has done enough due diligence before committing to the deal. One hopes that someone has told Carl Douglas McMillon (Doug to friends) that when Flipkart-owned Myntra acquired fashion e-tailer Jabong from the troubled Rocket Internet, Jabong was facing a huge number of corporate governance issues. Hope Doug has made sure that there are no troublesome skeletons from the past that might come in the way of US laws that
Also, Doug must surely have been apprised that earlier this year Flipkart
lost an appeal against the income-tax department over the reclassification of marketing expenditure and discounts as capital expenditure, which would surely have involved substantial tax liabilities from the past. Just for Doug to know that this ruling was made in December last year, and the issue involved money spent by ecommerce companies on marketing through deep discounts. Flipkart
too) have been classifying these discounts as marketing expenses and deducting them from revenue, leading to them posting losses and therefore not being liable to tax. The tax department, however, contended that this was not a cost but a capital expenditure, which meant that it should not have been deducted from the revenue.
Thankfully for Doug and for Walmart, last month the ITAT’s bench of NY Vasudevan and Jason P. Boaz, decreed in favour of Flipkart, saving it from a tax liability of Rs. 110 crore. This issue of deep discounts however may still need detailed briefing to Doug as the Confederation of All India Traders (CAIT), an umbrella association representing millions of India’s small traders, too has been demanding government scrutiny of Flipkart’s predatory pricing through deep discounts. So, Doug does need to know that while he is taking ownership of India’s largest e-tailer, there are issues from the past that may need for the euphoria to be tempered somewhat.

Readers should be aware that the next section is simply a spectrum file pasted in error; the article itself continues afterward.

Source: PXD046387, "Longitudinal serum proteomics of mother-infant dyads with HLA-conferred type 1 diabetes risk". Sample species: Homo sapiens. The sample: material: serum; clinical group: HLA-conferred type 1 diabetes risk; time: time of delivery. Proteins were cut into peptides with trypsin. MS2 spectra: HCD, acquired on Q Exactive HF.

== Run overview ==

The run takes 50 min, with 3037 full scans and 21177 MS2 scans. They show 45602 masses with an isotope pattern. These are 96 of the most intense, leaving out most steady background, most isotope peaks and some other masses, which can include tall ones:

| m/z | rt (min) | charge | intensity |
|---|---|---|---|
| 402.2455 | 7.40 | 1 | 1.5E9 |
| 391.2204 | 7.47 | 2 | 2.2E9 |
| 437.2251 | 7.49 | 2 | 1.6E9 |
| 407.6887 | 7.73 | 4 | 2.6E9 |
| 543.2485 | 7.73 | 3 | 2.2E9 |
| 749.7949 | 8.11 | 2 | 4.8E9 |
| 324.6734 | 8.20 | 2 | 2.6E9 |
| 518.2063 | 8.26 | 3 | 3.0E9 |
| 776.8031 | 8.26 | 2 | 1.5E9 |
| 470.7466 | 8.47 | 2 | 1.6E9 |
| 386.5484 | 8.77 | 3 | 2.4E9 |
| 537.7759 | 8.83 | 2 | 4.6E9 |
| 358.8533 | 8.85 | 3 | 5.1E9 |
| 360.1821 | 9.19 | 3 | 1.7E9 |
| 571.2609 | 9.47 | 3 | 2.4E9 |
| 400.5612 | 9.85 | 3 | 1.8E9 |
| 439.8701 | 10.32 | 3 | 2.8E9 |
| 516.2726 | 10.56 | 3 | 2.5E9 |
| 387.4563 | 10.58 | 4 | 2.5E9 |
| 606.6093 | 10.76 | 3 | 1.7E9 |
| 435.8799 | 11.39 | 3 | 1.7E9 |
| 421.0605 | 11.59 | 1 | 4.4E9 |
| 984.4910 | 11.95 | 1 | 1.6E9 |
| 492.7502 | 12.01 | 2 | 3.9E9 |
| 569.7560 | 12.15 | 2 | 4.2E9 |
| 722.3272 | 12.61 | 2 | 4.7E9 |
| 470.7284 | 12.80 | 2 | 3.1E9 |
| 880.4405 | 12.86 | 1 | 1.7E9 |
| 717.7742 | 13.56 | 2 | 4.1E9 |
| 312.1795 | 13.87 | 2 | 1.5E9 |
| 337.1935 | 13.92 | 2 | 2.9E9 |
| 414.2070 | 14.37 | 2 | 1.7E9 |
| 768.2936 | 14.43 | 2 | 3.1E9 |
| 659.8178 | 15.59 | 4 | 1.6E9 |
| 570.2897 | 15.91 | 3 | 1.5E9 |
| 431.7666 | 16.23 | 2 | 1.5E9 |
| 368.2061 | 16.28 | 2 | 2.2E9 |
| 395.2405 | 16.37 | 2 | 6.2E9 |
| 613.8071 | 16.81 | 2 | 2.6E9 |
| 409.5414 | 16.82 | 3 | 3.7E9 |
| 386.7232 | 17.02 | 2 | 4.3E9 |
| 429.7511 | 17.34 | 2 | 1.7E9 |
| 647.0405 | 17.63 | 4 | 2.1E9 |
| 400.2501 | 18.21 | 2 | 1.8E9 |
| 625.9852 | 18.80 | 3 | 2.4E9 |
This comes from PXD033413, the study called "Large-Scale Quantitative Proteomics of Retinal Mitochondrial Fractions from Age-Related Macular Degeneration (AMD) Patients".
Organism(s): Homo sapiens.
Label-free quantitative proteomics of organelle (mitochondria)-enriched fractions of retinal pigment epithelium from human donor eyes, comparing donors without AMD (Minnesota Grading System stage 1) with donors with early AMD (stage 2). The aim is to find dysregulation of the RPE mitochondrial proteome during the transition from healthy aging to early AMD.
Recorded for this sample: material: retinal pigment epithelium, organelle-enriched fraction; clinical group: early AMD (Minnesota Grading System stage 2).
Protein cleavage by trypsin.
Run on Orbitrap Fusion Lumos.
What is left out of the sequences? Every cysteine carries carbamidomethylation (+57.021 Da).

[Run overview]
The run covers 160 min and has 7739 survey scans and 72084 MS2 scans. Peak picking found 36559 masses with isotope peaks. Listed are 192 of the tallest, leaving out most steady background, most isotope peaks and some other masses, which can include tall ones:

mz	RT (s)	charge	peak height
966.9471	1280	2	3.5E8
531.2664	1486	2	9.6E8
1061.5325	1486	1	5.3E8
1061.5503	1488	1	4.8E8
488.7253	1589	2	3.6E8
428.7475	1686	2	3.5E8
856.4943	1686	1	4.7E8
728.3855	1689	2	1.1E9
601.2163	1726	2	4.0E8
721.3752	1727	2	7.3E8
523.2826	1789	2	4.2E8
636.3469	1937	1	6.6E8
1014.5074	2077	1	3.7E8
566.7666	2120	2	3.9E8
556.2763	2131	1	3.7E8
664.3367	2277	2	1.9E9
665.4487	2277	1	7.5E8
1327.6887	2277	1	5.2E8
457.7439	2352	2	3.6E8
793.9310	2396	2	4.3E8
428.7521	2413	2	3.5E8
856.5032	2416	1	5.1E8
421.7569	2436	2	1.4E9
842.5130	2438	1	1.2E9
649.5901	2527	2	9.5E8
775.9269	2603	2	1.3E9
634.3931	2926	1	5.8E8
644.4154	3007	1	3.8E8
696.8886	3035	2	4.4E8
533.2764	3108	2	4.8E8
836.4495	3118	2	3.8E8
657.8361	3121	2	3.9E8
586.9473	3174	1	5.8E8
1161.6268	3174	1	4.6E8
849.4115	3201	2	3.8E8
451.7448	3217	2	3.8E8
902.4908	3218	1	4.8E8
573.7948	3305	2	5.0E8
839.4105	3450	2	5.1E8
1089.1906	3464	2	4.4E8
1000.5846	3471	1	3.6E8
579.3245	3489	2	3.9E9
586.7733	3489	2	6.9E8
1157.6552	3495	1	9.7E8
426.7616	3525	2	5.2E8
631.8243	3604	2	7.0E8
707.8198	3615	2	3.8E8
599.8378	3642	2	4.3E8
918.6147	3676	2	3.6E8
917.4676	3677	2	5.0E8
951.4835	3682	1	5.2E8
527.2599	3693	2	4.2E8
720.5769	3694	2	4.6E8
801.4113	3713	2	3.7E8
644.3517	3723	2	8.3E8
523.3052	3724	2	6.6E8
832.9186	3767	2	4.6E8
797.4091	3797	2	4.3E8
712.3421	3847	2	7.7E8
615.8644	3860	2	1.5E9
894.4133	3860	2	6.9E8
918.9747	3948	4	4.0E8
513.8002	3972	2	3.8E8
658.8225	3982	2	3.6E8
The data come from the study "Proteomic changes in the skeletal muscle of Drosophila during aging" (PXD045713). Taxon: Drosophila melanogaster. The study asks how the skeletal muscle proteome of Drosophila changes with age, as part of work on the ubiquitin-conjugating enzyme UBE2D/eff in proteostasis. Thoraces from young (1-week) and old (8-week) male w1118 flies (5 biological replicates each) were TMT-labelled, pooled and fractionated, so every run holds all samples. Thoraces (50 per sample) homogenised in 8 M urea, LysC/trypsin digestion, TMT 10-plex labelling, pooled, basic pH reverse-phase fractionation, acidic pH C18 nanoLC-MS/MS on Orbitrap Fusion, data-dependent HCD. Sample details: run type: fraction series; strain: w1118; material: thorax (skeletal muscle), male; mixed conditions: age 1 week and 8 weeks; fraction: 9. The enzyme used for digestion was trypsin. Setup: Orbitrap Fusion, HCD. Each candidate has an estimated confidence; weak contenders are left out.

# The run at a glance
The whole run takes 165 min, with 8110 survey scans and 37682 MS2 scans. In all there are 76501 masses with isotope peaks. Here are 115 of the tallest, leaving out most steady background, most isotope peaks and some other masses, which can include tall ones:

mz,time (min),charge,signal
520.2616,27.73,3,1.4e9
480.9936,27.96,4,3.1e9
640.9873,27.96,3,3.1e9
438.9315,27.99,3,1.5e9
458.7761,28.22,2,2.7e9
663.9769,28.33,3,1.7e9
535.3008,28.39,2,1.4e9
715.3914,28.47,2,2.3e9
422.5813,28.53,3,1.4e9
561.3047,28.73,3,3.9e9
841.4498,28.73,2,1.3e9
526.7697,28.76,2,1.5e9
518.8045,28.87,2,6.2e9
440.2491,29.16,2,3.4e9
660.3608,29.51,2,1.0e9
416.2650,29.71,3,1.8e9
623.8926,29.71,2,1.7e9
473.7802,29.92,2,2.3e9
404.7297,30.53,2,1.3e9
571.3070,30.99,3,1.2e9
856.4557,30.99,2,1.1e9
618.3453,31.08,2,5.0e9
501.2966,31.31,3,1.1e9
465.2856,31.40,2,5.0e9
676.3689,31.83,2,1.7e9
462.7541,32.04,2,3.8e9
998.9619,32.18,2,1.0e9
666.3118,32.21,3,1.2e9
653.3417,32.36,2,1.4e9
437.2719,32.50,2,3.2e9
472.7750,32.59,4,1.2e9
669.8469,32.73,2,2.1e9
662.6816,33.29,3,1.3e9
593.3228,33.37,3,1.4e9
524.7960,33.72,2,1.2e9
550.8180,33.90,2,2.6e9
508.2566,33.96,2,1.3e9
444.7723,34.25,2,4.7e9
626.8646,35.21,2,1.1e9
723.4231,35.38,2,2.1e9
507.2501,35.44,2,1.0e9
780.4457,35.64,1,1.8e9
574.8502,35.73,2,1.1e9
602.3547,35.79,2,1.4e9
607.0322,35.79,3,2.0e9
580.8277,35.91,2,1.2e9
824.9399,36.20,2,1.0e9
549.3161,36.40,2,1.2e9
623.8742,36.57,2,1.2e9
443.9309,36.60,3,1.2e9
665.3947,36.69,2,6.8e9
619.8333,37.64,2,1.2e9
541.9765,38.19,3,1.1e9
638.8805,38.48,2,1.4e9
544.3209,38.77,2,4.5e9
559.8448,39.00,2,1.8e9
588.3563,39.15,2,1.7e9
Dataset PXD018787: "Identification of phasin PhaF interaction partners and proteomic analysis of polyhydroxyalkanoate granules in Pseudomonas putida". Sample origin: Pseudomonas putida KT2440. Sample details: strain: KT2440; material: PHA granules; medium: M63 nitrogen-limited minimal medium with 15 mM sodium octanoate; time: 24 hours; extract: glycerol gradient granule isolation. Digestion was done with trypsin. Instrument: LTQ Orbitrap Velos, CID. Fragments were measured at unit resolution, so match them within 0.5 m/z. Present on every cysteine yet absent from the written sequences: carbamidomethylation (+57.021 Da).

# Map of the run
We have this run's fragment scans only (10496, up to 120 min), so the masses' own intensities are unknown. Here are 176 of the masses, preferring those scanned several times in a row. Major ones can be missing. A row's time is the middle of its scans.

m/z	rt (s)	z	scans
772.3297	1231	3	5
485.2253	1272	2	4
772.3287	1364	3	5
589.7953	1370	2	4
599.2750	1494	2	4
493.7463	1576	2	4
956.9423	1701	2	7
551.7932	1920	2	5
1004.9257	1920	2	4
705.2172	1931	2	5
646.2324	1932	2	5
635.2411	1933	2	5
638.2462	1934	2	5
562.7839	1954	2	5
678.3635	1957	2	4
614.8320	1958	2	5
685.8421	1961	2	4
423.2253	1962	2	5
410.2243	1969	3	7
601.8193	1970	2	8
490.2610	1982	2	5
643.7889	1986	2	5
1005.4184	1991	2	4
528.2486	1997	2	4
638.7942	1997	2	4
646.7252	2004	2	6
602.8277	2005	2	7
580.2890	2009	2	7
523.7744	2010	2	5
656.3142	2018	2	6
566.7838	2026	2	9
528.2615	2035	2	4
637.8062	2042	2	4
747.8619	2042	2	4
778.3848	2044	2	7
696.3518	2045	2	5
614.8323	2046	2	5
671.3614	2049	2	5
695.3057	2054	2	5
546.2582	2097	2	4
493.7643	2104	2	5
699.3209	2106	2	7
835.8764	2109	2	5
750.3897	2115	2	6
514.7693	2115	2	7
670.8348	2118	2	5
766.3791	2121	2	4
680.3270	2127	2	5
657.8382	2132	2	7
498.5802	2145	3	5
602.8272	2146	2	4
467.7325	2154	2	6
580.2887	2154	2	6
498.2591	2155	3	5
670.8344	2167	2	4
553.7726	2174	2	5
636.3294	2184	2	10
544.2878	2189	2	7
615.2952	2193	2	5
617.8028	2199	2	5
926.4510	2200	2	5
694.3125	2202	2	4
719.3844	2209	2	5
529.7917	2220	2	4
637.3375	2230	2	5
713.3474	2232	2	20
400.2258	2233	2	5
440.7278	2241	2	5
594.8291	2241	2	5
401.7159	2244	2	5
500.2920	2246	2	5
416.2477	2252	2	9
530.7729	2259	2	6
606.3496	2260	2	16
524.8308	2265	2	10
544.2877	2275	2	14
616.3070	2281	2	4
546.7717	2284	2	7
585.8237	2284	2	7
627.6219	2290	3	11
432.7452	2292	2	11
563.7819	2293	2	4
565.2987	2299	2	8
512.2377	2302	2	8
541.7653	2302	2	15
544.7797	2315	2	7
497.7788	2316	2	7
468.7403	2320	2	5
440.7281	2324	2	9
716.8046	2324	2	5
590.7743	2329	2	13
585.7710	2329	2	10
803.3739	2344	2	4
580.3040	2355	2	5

The most important question on Indian minds for Carl Douglas McMillon is whether Walmart
will retain the Flipkart
name going forward? On this, obviously, Walmart’s position so far is that the Flipkart
name will be retained. This may of course be true in the immediate short run, but the overwhelming feeling among young Indians is that the brand name Walmart
is a far better choice than Flipkart
to fight Amazon.
In a straw poll done over the past 24 hours on the mobile phone, this is what 187 men and women, aged 18-30 years had to say:
is a stronger brand name because it is global (69%)
brand name will give me higher quality assurance (70%)
At another level, Flipkart
in its new avatar under Walmart
has a lot of customer expectations.
will offer more global products in India (42%)
will offer better customer care (82%).
has come a long way since Sachin Bansal and Binny Bansal
first met in 2005 at the Indian Institute of Technology, Delhi, and then came together to set up the company in 2007. The first ever order Flipkart
executed was a book, John Wood's Leaving Microsoft to Change the World. More books, music, movies, games, electronics and mobiles followed. Also, operations expanded beyond Bengaluru. Flipkart